Back to Blog
Thank you! Your submission has been received!
Oops! Something went wrong while submitting the form.

What's really stopping your community from acting?

Community
November 24, 2021
Rosie Sherry
Community Lead
What's really stopping your community from acting?
Welcome to The Observatory, the community newsletter from Orbit.

Each week we go down rabbit holes so you don't have to. We share tactics, trends and valuable resources we've observed in the world of community building.

💫  Subscribe to The Observatory

The quest for engagement and participation is never-ending, and just getting people to show up is often the biggest challenge.

Sometimes you can create a burst of excitement, and the flywheel of one channel or program really starts to spin. And that’s great!  

The risk, though, is that sometimes we create 'solutions' or 'spaces' and become so invested in them that we fail to see what else we could or should be doing.

Perhaps the easiest mistake many communities have made over the years is not truly putting themselves in the shoes of all members, including those who aren’t actively engaging today.

It's easy to point out what we are doing  

When we create in community, activity often begets activity. Whether it's member feedback, forum discussions, or a talk someone has given, there’s tangible proof of what we’ve been working on.

We can take that proof and show it to our bosses with pride and justification for perhaps doing more — we might seek to get approval for more budget and community experiments.

Perhaps your biggest channel right now is a chat space, like a Discord or Slack. Or maybe it's a forum, like Discourse or Forem. You see it growing. You find all the positives and the proof that it's all fine and dandy. Then you ask for budget to make it more. More members. More discussions. More comments. More...!

It's tempting to go all in on a single tactic and try to grow your community in that direction. Of course, this could be a great strategy, but before you do that, take a step back and think about who you aren't serving.

I actually explored the forum questions a few months back (there's always a tweet related to what I write):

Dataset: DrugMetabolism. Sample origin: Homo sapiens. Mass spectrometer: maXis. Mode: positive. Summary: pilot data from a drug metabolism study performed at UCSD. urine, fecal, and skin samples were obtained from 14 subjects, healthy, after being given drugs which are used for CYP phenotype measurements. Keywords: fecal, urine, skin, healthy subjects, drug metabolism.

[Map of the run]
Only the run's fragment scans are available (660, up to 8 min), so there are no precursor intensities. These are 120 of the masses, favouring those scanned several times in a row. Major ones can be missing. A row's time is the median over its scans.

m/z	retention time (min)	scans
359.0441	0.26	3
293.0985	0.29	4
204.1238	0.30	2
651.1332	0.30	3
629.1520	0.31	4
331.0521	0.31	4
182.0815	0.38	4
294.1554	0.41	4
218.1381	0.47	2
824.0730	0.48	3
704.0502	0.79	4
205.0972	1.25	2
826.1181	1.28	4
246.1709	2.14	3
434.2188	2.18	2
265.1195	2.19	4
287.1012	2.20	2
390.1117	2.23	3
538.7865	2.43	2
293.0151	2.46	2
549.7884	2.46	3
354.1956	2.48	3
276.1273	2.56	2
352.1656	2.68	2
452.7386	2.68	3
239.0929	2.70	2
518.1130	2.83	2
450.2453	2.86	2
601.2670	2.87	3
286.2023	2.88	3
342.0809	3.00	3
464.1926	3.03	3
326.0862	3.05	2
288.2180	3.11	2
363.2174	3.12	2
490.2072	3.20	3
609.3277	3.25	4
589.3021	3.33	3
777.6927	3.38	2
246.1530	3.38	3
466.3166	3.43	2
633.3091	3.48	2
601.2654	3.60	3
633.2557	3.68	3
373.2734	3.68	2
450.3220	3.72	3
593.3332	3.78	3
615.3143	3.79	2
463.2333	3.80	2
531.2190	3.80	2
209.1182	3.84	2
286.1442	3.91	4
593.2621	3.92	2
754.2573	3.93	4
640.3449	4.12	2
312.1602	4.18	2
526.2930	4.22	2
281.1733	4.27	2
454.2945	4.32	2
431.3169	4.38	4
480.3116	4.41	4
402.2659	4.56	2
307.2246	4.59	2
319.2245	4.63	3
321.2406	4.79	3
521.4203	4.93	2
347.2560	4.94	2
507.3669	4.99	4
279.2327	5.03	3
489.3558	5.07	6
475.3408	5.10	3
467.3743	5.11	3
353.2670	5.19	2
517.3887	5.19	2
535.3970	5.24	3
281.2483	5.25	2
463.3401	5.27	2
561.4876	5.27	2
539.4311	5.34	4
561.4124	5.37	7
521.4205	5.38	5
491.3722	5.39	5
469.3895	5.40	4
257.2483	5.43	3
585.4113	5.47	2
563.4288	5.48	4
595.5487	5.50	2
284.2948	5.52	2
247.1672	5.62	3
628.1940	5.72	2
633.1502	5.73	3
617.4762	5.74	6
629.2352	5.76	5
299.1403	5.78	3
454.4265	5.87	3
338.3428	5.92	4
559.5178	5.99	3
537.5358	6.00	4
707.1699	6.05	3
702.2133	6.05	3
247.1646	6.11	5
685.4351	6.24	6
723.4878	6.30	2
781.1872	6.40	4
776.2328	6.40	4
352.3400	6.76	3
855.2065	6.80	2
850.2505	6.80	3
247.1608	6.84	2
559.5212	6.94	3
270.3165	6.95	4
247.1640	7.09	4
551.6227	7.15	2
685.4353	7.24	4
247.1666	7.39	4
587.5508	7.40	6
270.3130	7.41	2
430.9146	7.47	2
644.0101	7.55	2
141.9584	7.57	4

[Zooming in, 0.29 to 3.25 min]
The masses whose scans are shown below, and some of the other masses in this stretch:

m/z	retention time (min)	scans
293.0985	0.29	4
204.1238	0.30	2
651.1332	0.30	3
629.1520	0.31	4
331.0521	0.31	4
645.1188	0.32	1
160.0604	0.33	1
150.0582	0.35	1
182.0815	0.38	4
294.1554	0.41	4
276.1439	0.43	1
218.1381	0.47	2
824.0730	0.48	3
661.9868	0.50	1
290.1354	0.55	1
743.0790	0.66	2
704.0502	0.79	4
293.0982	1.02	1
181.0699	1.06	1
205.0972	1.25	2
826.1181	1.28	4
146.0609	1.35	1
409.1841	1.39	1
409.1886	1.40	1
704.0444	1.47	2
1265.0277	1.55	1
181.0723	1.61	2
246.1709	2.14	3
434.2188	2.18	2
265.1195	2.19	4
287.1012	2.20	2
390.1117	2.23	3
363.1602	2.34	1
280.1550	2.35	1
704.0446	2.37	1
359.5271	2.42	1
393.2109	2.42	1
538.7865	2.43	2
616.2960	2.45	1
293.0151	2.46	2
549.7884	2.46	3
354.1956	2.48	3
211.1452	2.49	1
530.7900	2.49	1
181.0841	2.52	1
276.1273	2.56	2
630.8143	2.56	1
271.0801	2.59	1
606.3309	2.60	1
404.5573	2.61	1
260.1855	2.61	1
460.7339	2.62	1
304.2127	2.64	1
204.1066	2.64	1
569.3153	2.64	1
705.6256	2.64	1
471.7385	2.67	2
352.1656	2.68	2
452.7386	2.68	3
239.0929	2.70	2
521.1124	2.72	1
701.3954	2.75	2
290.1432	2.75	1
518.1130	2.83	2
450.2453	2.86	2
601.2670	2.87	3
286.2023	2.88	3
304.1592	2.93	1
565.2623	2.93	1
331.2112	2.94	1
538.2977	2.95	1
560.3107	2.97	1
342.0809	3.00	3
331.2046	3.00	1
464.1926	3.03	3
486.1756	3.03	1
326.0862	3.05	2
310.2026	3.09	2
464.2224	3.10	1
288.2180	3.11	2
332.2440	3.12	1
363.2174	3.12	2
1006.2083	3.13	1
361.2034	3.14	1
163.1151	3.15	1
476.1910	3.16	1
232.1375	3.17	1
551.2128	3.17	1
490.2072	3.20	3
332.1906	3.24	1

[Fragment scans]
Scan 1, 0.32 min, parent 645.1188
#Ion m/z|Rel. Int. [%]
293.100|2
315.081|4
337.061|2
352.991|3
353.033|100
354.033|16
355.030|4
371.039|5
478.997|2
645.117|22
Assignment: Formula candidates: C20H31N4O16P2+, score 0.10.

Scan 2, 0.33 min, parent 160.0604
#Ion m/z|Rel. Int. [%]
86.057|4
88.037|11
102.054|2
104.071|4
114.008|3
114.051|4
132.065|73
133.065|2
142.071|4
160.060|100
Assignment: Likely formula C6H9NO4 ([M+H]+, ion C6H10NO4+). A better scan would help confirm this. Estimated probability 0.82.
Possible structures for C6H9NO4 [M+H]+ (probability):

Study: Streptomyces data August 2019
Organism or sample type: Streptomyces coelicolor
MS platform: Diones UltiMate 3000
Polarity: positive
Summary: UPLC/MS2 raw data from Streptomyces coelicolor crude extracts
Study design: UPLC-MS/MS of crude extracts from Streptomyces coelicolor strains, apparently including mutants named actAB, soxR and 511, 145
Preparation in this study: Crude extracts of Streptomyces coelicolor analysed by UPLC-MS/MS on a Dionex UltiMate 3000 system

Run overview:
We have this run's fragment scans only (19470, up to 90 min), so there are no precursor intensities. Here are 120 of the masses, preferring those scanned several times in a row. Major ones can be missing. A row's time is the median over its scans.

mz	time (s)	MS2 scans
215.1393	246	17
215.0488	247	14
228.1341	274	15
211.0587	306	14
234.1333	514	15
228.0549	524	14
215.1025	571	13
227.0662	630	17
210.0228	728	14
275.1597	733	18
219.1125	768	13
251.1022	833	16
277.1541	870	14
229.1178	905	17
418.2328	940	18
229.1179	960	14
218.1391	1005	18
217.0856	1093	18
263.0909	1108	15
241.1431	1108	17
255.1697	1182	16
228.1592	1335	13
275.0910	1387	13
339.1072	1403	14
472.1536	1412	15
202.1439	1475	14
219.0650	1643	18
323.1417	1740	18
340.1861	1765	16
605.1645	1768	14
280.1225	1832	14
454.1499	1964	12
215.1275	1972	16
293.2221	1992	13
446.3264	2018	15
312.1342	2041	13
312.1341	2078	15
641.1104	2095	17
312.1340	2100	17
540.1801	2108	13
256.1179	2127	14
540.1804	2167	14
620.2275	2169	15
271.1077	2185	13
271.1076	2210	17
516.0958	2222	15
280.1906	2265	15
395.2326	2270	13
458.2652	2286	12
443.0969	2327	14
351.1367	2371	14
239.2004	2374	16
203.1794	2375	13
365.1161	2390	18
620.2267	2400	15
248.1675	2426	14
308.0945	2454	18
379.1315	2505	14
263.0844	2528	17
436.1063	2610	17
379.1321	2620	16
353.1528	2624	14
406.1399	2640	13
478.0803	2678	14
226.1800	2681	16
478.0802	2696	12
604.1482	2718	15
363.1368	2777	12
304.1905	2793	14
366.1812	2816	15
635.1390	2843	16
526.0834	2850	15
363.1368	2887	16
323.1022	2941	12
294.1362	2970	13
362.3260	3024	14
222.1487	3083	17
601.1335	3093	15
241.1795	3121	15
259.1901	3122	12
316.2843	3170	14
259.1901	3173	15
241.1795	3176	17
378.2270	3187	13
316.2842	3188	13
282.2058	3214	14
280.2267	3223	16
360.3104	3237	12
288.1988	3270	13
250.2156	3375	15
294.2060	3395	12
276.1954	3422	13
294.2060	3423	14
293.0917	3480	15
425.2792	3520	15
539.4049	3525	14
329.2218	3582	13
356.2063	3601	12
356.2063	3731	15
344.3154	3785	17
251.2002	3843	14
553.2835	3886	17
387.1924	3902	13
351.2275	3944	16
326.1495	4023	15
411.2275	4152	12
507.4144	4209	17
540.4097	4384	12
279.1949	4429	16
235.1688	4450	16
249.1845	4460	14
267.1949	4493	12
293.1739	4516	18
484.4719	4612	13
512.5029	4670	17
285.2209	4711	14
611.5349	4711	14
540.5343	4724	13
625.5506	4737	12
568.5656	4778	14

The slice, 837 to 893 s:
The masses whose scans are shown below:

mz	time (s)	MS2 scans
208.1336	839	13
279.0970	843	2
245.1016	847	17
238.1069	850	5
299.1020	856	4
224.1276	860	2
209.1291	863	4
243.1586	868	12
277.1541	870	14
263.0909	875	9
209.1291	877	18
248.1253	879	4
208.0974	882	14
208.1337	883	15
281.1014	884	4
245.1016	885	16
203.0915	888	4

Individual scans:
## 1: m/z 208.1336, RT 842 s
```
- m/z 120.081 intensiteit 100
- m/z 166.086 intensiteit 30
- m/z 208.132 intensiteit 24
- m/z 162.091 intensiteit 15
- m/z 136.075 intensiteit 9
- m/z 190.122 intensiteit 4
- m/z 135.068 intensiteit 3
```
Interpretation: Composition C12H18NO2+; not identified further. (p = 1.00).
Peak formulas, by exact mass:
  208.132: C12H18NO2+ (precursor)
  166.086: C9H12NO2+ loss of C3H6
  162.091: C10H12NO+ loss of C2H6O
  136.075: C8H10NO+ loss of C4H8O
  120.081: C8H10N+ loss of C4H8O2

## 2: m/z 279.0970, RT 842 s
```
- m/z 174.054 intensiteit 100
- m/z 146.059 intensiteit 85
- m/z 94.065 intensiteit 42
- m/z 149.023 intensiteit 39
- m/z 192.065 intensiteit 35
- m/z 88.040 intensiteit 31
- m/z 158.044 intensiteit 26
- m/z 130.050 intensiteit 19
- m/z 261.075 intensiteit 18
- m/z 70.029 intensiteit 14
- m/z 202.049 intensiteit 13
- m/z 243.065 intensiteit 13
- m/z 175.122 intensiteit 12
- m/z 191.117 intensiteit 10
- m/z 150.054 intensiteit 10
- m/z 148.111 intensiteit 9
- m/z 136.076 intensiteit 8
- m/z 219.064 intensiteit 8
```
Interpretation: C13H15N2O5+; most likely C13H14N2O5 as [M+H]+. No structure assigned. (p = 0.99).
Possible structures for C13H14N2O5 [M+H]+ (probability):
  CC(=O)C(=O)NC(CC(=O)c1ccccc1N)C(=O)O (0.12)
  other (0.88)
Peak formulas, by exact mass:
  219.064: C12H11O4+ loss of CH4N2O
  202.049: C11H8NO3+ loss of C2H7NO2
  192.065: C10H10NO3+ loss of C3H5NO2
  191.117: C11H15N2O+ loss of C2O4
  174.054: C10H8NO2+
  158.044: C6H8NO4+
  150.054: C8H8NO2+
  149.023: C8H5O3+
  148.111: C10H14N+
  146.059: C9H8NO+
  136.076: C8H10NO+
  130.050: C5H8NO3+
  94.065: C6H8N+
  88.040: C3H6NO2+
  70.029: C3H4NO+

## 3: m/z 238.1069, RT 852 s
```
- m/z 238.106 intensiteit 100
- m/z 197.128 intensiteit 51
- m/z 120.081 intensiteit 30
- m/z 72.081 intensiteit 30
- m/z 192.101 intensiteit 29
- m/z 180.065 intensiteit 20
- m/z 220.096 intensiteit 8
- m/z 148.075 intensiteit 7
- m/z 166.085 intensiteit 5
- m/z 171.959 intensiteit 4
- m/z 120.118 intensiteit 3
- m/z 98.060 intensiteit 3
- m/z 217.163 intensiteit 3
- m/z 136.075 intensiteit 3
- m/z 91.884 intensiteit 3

What stops you from participating in forums?

Here are the responses, with edits and my own additions.

People are overwhelmed:

  • There are so many potential places to connect
  • It's hard to find the time
  • The amount of information they see is too much or too long
  • They don't know where to start

It's a safety thing:

  • Participating openly and online is scary
  • We all have reasons to not want to or be able to post online
  • Do we really have to hand over our personal details, yet again?
  • They've seen things they don't like
  • They don't know who they are talking to
  • They know who is in the room
  • They don't want to leave a trail
  • They suffer from imposter syndrome
  • They want to be anonymous...they don't want anonymity

It's a diversity thing:

  • People won't listen to me as a _______
  • They feel the need to change their identity to be heard
  • They don't see enough people that look like them

It's a confidence thing:

  • There are just too many experts in the room to add anything of value
  • Participating feels like too much of a jump
  • They fear looking stupid
  • They'd love the option to participate anonymously
  • They have fear of being challenged
  • It's hard to get started
  • Finding a cadence is tough

It's a theme thing:

  • It's boring
  • They have nothing else to add
  • Everything useful has already been said
  • It doesn't help me get to where I want to be

The community user experience is questionable:

  • There are too many bots
  • They switch off from automated communications
  • The design is old school
  • There are a lot of hoops to jump through
  • They don't custom build their community